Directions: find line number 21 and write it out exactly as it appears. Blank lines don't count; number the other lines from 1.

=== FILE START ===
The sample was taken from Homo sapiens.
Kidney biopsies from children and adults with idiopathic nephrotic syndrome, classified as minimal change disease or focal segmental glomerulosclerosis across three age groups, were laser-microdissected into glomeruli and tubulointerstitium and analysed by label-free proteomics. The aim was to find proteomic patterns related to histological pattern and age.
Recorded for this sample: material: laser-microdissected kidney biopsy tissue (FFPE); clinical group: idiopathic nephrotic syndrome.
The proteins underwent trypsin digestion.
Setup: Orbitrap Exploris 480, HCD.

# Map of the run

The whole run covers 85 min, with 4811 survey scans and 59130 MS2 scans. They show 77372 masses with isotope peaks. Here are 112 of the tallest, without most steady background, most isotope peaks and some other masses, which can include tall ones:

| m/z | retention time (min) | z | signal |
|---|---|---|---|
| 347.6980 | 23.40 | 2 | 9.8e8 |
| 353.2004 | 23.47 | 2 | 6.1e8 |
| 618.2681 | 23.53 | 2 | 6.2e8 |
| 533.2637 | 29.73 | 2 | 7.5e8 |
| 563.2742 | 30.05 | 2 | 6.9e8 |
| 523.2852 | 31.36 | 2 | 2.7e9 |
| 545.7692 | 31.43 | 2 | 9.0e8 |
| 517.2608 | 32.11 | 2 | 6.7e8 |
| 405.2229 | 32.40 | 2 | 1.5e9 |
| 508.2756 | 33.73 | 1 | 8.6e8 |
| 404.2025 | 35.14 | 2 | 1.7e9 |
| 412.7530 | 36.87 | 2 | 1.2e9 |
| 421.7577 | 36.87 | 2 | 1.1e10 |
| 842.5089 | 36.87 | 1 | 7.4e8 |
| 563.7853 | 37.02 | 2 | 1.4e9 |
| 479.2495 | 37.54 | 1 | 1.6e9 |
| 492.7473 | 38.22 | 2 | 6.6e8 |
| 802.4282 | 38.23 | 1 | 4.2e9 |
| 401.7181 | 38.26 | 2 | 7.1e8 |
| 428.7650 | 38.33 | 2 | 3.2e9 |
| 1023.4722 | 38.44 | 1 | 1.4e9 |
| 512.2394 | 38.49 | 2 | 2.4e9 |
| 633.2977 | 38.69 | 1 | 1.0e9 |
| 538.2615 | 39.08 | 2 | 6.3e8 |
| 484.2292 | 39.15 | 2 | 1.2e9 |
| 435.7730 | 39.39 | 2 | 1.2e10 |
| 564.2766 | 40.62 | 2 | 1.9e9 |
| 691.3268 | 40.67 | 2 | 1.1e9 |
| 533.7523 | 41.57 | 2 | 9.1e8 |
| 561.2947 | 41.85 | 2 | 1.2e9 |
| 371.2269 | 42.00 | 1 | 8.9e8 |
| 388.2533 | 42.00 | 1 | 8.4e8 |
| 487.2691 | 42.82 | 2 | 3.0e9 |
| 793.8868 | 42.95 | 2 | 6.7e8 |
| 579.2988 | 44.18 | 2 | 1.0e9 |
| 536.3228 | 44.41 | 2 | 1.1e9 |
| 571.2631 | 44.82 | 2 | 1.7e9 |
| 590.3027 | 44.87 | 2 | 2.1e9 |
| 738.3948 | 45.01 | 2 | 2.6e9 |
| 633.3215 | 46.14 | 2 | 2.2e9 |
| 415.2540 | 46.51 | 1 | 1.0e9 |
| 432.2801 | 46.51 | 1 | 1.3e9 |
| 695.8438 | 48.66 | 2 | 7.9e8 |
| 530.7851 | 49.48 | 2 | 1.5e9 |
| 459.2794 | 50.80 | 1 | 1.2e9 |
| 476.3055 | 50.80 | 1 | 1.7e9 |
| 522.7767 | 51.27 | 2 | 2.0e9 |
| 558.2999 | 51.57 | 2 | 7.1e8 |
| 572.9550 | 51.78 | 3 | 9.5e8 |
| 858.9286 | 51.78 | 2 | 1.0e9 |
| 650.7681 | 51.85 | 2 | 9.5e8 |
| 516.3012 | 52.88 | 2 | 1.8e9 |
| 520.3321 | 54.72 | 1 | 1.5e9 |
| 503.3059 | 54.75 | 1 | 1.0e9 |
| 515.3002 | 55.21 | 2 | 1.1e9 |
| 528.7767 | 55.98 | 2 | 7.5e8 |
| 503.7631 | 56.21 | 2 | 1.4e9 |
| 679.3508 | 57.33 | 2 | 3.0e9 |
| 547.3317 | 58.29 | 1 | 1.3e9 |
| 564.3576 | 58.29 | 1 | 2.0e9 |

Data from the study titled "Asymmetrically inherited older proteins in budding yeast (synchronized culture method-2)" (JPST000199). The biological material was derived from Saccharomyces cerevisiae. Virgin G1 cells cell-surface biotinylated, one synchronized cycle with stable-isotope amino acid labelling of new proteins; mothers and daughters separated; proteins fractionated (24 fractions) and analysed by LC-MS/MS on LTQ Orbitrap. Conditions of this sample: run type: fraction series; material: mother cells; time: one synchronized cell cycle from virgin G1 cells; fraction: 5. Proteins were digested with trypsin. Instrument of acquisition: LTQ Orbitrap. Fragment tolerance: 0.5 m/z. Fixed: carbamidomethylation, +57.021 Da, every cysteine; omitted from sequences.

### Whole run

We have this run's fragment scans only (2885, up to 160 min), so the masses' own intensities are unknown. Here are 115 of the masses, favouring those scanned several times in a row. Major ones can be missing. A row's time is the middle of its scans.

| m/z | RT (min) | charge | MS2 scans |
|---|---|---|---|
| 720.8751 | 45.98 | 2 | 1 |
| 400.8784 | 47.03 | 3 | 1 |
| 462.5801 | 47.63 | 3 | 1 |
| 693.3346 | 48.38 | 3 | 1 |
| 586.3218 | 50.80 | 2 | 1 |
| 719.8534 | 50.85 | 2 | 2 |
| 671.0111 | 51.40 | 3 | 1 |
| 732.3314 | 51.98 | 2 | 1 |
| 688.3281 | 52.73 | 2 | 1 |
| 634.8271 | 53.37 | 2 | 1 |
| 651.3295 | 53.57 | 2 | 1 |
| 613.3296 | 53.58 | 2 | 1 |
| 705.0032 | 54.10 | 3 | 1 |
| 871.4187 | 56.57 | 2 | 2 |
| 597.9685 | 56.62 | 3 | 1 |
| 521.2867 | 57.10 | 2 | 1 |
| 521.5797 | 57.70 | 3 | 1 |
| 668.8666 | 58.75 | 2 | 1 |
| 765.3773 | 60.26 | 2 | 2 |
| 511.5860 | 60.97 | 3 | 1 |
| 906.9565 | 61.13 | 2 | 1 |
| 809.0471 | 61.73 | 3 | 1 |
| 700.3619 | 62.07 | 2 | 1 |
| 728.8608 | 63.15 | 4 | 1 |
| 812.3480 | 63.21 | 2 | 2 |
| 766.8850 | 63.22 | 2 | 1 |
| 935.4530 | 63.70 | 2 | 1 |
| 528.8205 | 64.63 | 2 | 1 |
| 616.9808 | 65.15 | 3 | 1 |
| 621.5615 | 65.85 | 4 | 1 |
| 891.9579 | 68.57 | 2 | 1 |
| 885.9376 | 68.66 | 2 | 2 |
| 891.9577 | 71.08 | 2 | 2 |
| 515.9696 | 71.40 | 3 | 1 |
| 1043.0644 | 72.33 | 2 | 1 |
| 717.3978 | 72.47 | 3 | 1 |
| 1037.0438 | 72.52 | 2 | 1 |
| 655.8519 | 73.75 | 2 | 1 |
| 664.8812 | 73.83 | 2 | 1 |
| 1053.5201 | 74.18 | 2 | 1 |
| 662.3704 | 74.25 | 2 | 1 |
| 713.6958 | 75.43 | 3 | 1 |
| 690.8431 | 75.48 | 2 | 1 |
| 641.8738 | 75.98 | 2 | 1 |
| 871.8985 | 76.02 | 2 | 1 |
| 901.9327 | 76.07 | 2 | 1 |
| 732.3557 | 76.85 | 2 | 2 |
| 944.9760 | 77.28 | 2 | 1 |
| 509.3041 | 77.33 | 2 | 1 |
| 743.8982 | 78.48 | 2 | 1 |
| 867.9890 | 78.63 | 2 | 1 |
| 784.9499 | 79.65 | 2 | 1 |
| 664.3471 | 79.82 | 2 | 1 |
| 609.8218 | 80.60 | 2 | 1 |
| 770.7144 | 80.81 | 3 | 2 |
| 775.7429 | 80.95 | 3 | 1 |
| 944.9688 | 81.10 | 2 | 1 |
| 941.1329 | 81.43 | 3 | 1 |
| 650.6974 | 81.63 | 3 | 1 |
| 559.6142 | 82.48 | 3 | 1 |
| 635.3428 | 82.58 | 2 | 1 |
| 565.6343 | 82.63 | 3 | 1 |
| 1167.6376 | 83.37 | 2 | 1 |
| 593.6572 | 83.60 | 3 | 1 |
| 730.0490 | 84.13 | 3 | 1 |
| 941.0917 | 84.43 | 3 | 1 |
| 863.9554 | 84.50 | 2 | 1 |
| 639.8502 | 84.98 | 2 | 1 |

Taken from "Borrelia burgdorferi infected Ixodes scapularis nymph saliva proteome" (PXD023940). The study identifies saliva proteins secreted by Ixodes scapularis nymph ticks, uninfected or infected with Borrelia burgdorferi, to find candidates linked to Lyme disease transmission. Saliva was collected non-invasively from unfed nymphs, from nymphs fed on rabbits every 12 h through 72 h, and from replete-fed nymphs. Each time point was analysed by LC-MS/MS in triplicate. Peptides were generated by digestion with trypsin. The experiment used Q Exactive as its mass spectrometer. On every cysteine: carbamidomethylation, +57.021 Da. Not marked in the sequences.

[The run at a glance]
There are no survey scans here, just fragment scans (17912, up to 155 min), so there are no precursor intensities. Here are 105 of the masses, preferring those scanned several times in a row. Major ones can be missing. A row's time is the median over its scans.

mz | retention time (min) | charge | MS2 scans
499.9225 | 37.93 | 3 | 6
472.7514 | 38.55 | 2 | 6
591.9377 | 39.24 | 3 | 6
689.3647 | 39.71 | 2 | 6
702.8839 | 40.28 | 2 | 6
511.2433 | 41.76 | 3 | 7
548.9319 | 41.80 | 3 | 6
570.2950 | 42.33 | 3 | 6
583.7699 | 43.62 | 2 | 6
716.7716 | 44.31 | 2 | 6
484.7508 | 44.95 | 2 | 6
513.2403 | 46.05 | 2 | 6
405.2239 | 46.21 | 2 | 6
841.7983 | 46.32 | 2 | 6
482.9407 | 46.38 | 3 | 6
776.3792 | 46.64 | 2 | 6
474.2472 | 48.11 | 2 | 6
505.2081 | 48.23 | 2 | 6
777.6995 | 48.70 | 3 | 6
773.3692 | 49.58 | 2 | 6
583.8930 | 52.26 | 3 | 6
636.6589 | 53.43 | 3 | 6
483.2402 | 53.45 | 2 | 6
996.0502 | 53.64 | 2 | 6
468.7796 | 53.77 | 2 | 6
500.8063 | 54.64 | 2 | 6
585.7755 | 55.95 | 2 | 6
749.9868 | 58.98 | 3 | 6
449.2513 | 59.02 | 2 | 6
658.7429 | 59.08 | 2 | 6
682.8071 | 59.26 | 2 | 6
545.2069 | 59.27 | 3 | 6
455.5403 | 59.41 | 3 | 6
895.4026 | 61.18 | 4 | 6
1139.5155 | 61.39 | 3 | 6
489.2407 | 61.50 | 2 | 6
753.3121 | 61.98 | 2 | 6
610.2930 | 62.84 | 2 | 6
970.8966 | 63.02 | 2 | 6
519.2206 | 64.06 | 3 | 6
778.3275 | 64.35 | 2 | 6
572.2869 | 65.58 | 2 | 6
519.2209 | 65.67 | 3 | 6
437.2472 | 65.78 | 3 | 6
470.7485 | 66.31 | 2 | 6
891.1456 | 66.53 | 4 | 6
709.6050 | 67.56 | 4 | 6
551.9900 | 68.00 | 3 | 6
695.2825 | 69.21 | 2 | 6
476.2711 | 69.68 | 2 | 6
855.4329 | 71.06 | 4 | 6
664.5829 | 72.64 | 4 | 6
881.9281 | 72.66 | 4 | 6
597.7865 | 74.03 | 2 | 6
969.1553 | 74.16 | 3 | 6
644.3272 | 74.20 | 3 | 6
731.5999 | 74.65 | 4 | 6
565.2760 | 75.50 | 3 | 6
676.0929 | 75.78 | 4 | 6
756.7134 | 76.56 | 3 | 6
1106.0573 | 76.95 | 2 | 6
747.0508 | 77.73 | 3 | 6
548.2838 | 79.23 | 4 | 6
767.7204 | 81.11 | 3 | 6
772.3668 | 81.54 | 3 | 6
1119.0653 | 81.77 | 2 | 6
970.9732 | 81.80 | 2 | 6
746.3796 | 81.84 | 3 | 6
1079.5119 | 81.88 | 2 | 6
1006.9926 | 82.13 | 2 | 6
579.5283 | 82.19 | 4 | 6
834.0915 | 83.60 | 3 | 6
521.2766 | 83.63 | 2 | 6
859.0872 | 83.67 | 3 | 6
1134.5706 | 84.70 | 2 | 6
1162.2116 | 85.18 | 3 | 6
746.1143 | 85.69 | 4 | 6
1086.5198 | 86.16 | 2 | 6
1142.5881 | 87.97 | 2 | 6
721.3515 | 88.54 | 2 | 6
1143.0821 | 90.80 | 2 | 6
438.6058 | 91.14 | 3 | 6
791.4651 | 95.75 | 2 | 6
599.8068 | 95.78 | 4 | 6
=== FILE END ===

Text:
| 412.7530 | 36.87 | 2 | 1.2e9 |